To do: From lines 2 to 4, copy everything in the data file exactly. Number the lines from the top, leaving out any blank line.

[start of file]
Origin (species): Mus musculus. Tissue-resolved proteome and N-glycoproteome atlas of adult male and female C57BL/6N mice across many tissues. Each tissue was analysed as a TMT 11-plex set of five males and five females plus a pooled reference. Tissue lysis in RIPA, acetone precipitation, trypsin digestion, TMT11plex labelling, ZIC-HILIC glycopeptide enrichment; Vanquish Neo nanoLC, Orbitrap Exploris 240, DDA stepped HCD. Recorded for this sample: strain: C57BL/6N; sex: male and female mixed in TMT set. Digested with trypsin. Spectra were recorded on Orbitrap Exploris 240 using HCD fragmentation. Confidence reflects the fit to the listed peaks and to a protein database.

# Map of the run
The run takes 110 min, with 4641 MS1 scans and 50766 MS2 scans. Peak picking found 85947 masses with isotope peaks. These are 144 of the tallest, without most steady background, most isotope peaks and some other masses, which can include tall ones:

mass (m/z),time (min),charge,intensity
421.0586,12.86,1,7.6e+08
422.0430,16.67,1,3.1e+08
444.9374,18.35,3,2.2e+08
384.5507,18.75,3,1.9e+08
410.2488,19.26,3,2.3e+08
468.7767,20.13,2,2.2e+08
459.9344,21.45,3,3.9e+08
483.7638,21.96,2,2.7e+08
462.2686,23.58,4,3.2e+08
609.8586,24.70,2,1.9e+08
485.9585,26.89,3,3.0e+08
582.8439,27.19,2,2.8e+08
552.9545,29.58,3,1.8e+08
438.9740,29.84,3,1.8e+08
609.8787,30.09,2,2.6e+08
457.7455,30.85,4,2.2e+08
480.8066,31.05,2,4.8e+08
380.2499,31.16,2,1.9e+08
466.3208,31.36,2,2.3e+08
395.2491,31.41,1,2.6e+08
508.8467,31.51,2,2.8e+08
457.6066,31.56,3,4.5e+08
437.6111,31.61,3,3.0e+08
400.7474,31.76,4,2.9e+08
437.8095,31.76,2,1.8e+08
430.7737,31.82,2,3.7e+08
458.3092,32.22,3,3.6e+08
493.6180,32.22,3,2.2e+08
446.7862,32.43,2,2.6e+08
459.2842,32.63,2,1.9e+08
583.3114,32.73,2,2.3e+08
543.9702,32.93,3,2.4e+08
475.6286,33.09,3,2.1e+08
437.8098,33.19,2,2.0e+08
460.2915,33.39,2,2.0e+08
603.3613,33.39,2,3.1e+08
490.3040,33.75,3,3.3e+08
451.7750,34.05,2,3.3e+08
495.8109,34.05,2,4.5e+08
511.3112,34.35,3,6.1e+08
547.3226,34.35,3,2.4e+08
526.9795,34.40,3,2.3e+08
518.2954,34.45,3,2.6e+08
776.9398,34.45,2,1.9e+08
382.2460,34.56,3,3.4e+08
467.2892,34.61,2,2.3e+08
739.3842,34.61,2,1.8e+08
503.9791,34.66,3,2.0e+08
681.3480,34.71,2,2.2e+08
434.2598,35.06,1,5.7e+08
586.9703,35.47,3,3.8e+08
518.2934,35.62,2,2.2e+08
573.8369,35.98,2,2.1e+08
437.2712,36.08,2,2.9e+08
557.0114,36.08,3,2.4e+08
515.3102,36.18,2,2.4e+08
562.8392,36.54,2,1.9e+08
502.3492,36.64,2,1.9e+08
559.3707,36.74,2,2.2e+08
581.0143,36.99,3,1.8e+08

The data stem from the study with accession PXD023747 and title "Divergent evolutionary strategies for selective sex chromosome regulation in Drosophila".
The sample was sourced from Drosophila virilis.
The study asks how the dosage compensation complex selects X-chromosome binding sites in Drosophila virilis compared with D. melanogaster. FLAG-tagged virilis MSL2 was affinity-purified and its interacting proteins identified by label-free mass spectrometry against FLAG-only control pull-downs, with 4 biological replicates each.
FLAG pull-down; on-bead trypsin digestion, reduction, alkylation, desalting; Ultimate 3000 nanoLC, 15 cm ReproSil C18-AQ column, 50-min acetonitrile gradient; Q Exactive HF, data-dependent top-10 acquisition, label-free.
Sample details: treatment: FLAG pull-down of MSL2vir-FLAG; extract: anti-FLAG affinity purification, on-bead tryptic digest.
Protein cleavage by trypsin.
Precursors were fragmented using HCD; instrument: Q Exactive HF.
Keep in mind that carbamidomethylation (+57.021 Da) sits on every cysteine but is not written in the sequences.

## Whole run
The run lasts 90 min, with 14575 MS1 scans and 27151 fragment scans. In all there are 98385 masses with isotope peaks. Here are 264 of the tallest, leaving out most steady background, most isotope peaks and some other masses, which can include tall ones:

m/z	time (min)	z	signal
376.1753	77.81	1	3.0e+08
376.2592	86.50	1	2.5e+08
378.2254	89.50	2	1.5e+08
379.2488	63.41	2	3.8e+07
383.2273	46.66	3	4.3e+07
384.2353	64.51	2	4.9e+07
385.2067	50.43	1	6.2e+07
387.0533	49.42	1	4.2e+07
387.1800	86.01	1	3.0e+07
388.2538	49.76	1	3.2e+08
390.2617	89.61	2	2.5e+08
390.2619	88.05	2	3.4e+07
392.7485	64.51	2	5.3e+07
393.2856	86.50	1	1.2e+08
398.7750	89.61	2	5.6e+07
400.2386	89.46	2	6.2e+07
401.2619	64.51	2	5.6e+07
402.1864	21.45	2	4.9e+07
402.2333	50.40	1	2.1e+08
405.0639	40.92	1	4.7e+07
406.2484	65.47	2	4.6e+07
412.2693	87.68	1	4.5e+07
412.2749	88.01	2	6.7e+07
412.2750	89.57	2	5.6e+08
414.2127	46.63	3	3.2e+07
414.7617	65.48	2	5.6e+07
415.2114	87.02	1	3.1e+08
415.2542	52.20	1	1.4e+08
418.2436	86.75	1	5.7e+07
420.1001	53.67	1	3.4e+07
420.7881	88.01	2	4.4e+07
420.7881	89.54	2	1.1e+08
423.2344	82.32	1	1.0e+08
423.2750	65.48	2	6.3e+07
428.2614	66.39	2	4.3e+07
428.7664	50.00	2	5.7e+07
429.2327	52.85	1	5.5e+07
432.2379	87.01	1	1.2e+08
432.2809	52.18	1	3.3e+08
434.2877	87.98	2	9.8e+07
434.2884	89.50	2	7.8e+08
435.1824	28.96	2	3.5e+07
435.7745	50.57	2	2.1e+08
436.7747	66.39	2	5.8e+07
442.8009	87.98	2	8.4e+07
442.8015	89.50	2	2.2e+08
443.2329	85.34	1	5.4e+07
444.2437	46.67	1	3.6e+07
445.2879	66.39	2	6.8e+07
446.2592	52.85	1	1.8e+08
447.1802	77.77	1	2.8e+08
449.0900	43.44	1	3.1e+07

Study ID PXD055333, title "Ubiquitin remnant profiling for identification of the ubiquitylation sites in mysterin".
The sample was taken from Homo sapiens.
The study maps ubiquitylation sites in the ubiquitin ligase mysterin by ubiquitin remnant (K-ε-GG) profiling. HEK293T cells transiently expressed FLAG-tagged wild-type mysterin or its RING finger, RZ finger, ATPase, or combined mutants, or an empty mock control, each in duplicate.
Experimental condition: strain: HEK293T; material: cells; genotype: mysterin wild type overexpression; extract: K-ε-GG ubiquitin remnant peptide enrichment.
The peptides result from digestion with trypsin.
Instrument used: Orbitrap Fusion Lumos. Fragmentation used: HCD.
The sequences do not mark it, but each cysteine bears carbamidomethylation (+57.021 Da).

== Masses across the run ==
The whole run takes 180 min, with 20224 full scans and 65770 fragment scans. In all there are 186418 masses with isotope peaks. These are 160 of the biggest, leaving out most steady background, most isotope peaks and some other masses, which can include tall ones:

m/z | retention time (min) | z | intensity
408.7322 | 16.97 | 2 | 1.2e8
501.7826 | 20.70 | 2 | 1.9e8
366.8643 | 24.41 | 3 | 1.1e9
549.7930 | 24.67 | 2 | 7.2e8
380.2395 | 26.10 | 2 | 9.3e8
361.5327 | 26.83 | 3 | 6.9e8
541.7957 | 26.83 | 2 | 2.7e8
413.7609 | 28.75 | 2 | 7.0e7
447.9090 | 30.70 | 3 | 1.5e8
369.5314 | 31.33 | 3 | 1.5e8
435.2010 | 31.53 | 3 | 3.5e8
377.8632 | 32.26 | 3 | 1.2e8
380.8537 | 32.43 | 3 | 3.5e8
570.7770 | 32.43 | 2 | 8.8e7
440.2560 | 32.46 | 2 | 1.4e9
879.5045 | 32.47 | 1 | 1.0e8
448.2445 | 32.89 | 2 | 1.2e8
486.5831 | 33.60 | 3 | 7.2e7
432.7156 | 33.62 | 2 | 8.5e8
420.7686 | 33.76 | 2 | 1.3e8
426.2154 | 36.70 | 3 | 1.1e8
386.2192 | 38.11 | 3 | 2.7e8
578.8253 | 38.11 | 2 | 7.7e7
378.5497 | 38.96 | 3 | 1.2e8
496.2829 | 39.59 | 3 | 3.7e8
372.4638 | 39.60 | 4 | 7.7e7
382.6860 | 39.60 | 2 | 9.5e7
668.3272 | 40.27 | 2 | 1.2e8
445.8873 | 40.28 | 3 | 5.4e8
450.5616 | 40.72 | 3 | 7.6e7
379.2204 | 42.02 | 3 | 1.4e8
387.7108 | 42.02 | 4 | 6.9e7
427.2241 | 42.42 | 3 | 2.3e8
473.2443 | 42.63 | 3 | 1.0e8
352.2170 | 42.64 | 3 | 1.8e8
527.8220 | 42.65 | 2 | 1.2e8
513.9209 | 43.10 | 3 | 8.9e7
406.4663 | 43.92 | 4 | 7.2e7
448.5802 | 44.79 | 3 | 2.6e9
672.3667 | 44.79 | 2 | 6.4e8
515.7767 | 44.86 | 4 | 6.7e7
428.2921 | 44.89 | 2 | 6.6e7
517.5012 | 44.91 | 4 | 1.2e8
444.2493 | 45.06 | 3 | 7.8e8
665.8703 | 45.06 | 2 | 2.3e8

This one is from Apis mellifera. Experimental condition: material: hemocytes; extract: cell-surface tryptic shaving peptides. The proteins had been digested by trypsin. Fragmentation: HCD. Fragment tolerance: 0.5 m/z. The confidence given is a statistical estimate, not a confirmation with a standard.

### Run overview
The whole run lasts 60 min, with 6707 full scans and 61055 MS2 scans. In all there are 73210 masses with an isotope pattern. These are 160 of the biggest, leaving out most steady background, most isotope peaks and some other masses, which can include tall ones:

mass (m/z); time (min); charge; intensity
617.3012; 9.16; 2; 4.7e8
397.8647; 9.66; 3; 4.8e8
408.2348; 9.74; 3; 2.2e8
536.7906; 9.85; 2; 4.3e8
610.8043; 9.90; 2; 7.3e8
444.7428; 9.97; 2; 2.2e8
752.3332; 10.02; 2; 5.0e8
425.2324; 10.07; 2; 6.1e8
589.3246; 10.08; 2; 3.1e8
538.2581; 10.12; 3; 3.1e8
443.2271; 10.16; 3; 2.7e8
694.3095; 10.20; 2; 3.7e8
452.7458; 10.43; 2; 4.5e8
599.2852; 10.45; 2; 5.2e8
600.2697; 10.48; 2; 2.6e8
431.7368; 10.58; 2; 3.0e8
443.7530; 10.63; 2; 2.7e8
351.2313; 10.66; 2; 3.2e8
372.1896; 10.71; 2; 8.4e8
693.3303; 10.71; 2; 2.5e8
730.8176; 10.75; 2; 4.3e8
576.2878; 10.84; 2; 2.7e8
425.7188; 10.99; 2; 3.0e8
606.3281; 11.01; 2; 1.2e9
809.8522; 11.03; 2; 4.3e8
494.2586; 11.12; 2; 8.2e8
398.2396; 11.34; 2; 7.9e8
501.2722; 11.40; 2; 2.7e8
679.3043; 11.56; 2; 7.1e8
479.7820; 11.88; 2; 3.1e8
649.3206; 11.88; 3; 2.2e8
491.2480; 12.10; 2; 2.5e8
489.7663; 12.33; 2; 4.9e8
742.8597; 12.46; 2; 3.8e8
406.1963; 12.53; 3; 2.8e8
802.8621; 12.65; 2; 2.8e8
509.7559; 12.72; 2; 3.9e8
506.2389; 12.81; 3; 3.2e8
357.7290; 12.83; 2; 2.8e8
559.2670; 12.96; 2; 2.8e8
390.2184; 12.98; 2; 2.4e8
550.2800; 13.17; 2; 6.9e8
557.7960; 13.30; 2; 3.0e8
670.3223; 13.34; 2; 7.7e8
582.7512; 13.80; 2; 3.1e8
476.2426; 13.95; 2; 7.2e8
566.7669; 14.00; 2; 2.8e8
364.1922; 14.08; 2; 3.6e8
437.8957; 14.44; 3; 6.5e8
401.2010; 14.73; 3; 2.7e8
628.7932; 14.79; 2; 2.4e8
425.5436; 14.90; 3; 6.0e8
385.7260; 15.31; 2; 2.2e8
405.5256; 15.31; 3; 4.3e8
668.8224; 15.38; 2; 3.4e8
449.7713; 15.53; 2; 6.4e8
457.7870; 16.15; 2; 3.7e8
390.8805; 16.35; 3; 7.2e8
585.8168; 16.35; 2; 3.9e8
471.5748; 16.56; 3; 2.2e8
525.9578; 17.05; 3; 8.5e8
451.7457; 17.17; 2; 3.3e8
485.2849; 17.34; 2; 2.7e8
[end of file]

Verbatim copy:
# Map of the run
The run takes 110 min, with 4641 MS1 scans and 50766 MS2 scans. Peak picking found 85947 masses with isotope peaks. These are 144 of the tallest, without most steady background, most isotope peaks and some other masses, which can include tall ones:

mass (m/z),time (min),charge,intensity